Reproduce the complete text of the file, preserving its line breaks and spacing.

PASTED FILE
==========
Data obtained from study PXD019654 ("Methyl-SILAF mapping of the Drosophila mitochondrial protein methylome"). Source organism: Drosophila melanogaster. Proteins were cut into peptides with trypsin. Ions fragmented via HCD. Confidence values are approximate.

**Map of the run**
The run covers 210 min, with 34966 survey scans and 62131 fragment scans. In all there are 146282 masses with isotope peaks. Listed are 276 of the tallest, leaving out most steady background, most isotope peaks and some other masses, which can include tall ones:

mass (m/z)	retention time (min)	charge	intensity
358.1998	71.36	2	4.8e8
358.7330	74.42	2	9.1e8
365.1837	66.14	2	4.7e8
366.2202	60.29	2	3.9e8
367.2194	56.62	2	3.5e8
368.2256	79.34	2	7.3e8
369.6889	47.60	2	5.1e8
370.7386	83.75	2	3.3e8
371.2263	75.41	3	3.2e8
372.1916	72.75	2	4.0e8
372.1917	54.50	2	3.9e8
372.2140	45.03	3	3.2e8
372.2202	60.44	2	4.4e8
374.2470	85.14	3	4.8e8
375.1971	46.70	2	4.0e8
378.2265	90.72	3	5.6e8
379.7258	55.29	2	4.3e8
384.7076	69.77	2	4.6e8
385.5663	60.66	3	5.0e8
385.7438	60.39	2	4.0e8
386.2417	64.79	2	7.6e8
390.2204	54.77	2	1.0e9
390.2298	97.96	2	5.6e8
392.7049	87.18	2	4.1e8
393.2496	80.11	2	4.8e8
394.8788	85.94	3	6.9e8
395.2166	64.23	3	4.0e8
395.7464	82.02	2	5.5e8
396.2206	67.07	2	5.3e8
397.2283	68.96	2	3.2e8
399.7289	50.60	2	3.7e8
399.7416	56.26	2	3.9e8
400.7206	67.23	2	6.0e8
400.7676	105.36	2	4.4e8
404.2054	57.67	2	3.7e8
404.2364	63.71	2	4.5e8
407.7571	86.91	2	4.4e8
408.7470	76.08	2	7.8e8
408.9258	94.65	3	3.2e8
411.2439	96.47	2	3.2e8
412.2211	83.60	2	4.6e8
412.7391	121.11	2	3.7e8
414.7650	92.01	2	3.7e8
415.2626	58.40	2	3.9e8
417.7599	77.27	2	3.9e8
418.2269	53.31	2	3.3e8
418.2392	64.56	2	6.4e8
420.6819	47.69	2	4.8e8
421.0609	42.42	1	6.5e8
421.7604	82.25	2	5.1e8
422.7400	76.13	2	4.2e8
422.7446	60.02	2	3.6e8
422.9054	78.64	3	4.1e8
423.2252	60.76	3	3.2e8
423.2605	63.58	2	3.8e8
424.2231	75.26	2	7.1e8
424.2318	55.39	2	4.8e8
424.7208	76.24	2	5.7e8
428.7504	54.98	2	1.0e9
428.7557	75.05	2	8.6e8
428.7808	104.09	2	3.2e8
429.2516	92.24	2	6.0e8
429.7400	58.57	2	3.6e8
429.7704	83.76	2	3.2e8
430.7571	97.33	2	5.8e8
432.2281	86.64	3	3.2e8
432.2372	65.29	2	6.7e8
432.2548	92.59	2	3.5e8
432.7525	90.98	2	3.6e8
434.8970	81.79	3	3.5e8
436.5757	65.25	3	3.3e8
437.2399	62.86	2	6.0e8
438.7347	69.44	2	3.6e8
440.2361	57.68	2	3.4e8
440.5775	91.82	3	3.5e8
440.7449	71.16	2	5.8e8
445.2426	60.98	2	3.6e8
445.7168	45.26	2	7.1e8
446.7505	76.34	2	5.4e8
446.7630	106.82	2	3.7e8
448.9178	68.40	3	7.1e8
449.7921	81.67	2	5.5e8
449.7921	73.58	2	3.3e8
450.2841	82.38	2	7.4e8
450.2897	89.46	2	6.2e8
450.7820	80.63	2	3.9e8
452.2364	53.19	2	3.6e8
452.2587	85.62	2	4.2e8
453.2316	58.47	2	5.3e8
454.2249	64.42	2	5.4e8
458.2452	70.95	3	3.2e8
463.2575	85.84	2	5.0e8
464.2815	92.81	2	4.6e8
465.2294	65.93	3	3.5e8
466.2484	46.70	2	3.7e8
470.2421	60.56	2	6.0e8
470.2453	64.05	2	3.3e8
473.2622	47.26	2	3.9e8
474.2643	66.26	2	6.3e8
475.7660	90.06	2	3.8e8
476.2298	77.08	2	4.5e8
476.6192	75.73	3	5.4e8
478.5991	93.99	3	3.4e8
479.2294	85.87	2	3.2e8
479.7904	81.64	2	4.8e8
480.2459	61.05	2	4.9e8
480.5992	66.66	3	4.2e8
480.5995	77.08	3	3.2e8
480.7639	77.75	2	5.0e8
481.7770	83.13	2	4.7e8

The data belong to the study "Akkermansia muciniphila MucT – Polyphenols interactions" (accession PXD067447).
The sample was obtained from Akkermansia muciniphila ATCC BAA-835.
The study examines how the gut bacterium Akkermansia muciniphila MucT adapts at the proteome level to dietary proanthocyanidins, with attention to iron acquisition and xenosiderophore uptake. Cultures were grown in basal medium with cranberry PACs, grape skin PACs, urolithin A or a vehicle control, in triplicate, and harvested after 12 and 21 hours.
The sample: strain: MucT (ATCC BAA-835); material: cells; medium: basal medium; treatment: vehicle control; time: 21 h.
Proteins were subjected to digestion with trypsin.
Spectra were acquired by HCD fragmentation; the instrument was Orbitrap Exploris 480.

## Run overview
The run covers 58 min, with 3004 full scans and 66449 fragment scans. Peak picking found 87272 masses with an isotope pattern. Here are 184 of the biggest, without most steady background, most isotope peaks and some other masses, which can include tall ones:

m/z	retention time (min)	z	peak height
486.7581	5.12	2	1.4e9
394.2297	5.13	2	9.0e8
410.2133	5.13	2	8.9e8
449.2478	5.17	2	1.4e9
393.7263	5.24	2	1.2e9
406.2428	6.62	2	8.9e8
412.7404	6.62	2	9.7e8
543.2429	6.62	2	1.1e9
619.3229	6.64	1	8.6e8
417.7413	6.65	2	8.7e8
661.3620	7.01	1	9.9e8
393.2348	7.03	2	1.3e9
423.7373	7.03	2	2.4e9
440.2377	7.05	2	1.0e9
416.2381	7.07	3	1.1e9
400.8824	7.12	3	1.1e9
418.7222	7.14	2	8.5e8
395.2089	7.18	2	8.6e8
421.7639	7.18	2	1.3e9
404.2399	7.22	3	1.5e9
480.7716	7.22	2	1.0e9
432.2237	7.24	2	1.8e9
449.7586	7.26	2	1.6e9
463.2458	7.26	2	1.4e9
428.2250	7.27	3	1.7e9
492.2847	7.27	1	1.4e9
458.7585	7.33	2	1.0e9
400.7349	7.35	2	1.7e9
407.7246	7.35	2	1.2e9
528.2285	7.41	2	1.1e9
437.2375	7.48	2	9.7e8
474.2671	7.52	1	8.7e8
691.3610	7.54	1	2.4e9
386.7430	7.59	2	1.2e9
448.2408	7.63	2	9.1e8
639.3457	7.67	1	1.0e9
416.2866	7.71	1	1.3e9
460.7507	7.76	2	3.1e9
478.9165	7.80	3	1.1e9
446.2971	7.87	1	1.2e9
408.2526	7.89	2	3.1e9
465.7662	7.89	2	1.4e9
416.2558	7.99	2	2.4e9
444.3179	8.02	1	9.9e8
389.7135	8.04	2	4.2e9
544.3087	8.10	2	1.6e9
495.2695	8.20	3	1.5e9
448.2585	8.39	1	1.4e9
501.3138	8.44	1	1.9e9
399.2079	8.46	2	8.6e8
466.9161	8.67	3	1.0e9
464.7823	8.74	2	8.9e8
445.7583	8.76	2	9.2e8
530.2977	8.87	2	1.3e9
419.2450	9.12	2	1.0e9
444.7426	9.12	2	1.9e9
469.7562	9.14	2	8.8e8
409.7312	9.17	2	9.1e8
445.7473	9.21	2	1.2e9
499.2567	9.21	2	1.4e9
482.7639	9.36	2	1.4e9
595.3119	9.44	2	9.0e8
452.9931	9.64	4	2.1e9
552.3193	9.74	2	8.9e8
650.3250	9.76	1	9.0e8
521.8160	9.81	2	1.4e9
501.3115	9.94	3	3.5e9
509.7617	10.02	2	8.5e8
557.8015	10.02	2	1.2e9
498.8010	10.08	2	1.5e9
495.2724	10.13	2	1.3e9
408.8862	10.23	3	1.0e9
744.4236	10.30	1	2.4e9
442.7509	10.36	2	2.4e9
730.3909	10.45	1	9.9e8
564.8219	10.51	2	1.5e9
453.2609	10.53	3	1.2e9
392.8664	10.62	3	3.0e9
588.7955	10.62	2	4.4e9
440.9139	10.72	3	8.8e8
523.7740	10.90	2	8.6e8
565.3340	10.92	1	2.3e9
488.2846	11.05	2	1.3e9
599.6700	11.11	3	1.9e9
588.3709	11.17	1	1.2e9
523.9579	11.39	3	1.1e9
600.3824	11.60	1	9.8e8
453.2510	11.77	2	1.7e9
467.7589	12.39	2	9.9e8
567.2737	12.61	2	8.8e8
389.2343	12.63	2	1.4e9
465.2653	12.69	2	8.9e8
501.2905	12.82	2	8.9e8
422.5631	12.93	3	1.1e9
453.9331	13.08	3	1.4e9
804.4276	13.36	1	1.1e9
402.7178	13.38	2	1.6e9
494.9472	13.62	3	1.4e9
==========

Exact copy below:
Data obtained from study PXD019654 ("Methyl-SILAF mapping of the Drosophila mitochondrial protein methylome"). Source organism: Drosophila melanogaster. Proteins were cut into peptides with trypsin. Ions fragmented via HCD. Confidence values are approximate.

**Map of the run**
The run covers 210 min, with 34966 survey scans and 62131 fragment scans. In all there are 146282 masses with isotope peaks. Listed are 276 of the tallest, leaving out most steady background, most isotope peaks and some other masses, which can include tall ones:

mass (m/z)	retention time (min)	charge	intensity
358.1998	71.36	2	4.8e8
358.7330	74.42	2	9.1e8
365.1837	66.14	2	4.7e8
366.2202	60.29	2	3.9e8
367.2194	56.62	2	3.5e8
368.2256	79.34	2	7.3e8
369.6889	47.60	2	5.1e8
370.7386	83.75	2	3.3e8
371.2263	75.41	3	3.2e8
372.1916	72.75	2	4.0e8
372.1917	54.50	2	3.9e8
372.2140	45.03	3	3.2e8
372.2202	60.44	2	4.4e8
374.2470	85.14	3	4.8e8
375.1971	46.70	2	4.0e8
378.2265	90.72	3	5.6e8
379.7258	55.29	2	4.3e8
384.7076	69.77	2	4.6e8
385.5663	60.66	3	5.0e8
385.7438	60.39	2	4.0e8
386.2417	64.79	2	7.6e8
390.2204	54.77	2	1.0e9
390.2298	97.96	2	5.6e8
392.7049	87.18	2	4.1e8
393.2496	80.11	2	4.8e8
394.8788	85.94	3	6.9e8
395.2166	64.23	3	4.0e8
395.7464	82.02	2	5.5e8
396.2206	67.07	2	5.3e8
397.2283	68.96	2	3.2e8
399.7289	50.60	2	3.7e8
399.7416	56.26	2	3.9e8
400.7206	67.23	2	6.0e8
400.7676	105.36	2	4.4e8
404.2054	57.67	2	3.7e8
404.2364	63.71	2	4.5e8
407.7571	86.91	2	4.4e8
408.7470	76.08	2	7.8e8
408.9258	94.65	3	3.2e8
411.2439	96.47	2	3.2e8
412.2211	83.60	2	4.6e8
412.7391	121.11	2	3.7e8
414.7650	92.01	2	3.7e8
415.2626	58.40	2	3.9e8
417.7599	77.27	2	3.9e8
418.2269	53.31	2	3.3e8
418.2392	64.56	2	6.4e8
420.6819	47.69	2	4.8e8
421.0609	42.42	1	6.5e8
421.7604	82.25	2	5.1e8
422.7400	76.13	2	4.2e8
422.7446	60.02	2	3.6e8
422.9054	78.64	3	4.1e8
423.2252	60.76	3	3.2e8
423.2605	63.58	2	3.8e8
424.2231	75.26	2	7.1e8
424.2318	55.39	2	4.8e8
424.7208	76.24	2	5.7e8
428.7504	54.98	2	1.0e9
428.7557	75.05	2	8.6e8
428.7808	104.09	2	3.2e8
429.2516	92.24	2	6.0e8
429.7400	58.57	2	3.6e8
429.7704	83.76	2	3.2e8
430.7571	97.33	2	5.8e8
432.2281	86.64	3	3.2e8
432.2372	65.29	2	6.7e8
432.2548	92.59	2	3.5e8
432.7525	90.98	2	3.6e8
434.8970	81.79	3	3.5e8
436.5757	65.25	3	3.3e8
437.2399	62.86	2	6.0e8
438.7347	69.44	2	3.6e8
440.2361	57.68	2	3.4e8
440.5775	91.82	3	3.5e8
440.7449	71.16	2	5.8e8
445.2426	60.98	2	3.6e8
445.7168	45.26	2	7.1e8
446.7505	76.34	2	5.4e8
446.7630	106.82	2	3.7e8
448.9178	68.40	3	7.1e8
449.7921	81.67	2	5.5e8
449.7921	73.58	2	3.3e8
450.2841	82.38	2	7.4e8
450.2897	89.46	2	6.2e8
450.7820	80.63	2	3.9e8
452.2364	53.19	2	3.6e8
452.2587	85.62	2	4.2e8
453.2316	58.47	2	5.3e8
454.2249	64.42	2	5.4e8
458.2452	70.95	3	3.2e8
463.2575	85.84	2	5.0e8
464.2815	92.81	2	4.6e8
465.2294	65.93	3	3.5e8
466.2484	46.70	2	3.7e8
470.2421	60.56	2	6.0e8
470.2453	64.05	2	3.3e8
473.2622	47.26	2	3.9e8
474.2643	66.26	2	6.3e8
475.7660	90.06	2	3.8e8
476.2298	77.08	2	4.5e8
476.6192	75.73	3	5.4e8
478.5991	93.99	3	3.4e8
479.2294	85.87	2	3.2e8
479.7904	81.64	2	4.8e8
480.2459	61.05	2	4.9e8
480.5992	66.66	3	4.2e8
480.5995	77.08	3	3.2e8
480.7639	77.75	2	5.0e8
481.7770	83.13	2	4.7e8

The data belong to the study "Akkermansia muciniphila MucT – Polyphenols interactions" (accession PXD067447).
The sample was obtained from Akkermansia muciniphila ATCC BAA-835.
The study examines how the gut bacterium Akkermansia muciniphila MucT adapts at the proteome level to dietary proanthocyanidins, with attention to iron acquisition and xenosiderophore uptake. Cultures were grown in basal medium with cranberry PACs, grape skin PACs, urolithin A or a vehicle control, in triplicate, and harvested after 12 and 21 hours.
The sample: strain: MucT (ATCC BAA-835); material: cells; medium: basal medium; treatment: vehicle control; time: 21 h.
Proteins were subjected to digestion with trypsin.
Spectra were acquired by HCD fragmentation; the instrument was Orbitrap Exploris 480.

## Run overview
The run covers 58 min, with 3004 full scans and 66449 fragment scans. Peak picking found 87272 masses with an isotope pattern. Here are 184 of the biggest, without most steady background, most isotope peaks and some other masses, which can include tall ones:

m/z	retention time (min)	z	peak height
486.7581	5.12	2	1.4e9
394.2297	5.13	2	9.0e8
410.2133	5.13	2	8.9e8
449.2478	5.17	2	1.4e9
393.7263	5.24	2	1.2e9
406.2428	6.62	2	8.9e8
412.7404	6.62	2	9.7e8
543.2429	6.62	2	1.1e9
619.3229	6.64	1	8.6e8
417.7413	6.65	2	8.7e8
661.3620	7.01	1	9.9e8
393.2348	7.03	2	1.3e9
423.7373	7.03	2	2.4e9
440.2377	7.05	2	1.0e9
416.2381	7.07	3	1.1e9
400.8824	7.12	3	1.1e9
418.7222	7.14	2	8.5e8
395.2089	7.18	2	8.6e8
421.7639	7.18	2	1.3e9
404.2399	7.22	3	1.5e9
480.7716	7.22	2	1.0e9
432.2237	7.24	2	1.8e9
449.7586	7.26	2	1.6e9
463.2458	7.26	2	1.4e9
428.2250	7.27	3	1.7e9
492.2847	7.27	1	1.4e9
458.7585	7.33	2	1.0e9
400.7349	7.35	2	1.7e9
407.7246	7.35	2	1.2e9
528.2285	7.41	2	1.1e9
437.2375	7.48	2	9.7e8
474.2671	7.52	1	8.7e8
691.3610	7.54	1	2.4e9
386.7430	7.59	2	1.2e9
448.2408	7.63	2	9.1e8
639.3457	7.67	1	1.0e9
416.2866	7.71	1	1.3e9
460.7507	7.76	2	3.1e9
478.9165	7.80	3	1.1e9
446.2971	7.87	1	1.2e9
408.2526	7.89	2	3.1e9
465.7662	7.89	2	1.4e9
416.2558	7.99	2	2.4e9
444.3179	8.02	1	9.9e8
389.7135	8.04	2	4.2e9
544.3087	8.10	2	1.6e9
495.2695	8.20	3	1.5e9
448.2585	8.39	1	1.4e9
501.3138	8.44	1	1.9e9
399.2079	8.46	2	8.6e8
466.9161	8.67	3	1.0e9
464.7823	8.74	2	8.9e8
445.7583	8.76	2	9.2e8
530.2977	8.87	2	1.3e9
419.2450	9.12	2	1.0e9
444.7426	9.12	2	1.9e9
469.7562	9.14	2	8.8e8
409.7312	9.17	2	9.1e8
445.7473	9.21	2	1.2e9
499.2567	9.21	2	1.4e9
482.7639	9.36	2	1.4e9
595.3119	9.44	2	9.0e8
452.9931	9.64	4	2.1e9
552.3193	9.74	2	8.9e8
650.3250	9.76	1	9.0e8
521.8160	9.81	2	1.4e9
501.3115	9.94	3	3.5e9
509.7617	10.02	2	8.5e8
557.8015	10.02	2	1.2e9
498.8010	10.08	2	1.5e9
495.2724	10.13	2	1.3e9
408.8862	10.23	3	1.0e9
744.4236	10.30	1	2.4e9
442.7509	10.36	2	2.4e9
730.3909	10.45	1	9.9e8
564.8219	10.51	2	1.5e9
453.2609	10.53	3	1.2e9
392.8664	10.62	3	3.0e9
588.7955	10.62	2	4.4e9
440.9139	10.72	3	8.8e8
523.7740	10.90	2	8.6e8
565.3340	10.92	1	2.3e9
488.2846	11.05	2	1.3e9
599.6700	11.11	3	1.9e9
588.3709	11.17	1	1.2e9
523.9579	11.39	3	1.1e9
600.3824	11.60	1	9.8e8
453.2510	11.77	2	1.7e9
467.7589	12.39	2	9.9e8
567.2737	12.61	2	8.8e8
389.2343	12.63	2	1.4e9
465.2653	12.69	2	8.9e8
501.2905	12.82	2	8.9e8
422.5631	12.93	3	1.1e9
453.9331	13.08	3	1.4e9
804.4276	13.36	1	1.1e9
402.7178	13.38	2	1.6e9
494.9472	13.62	3	1.4e9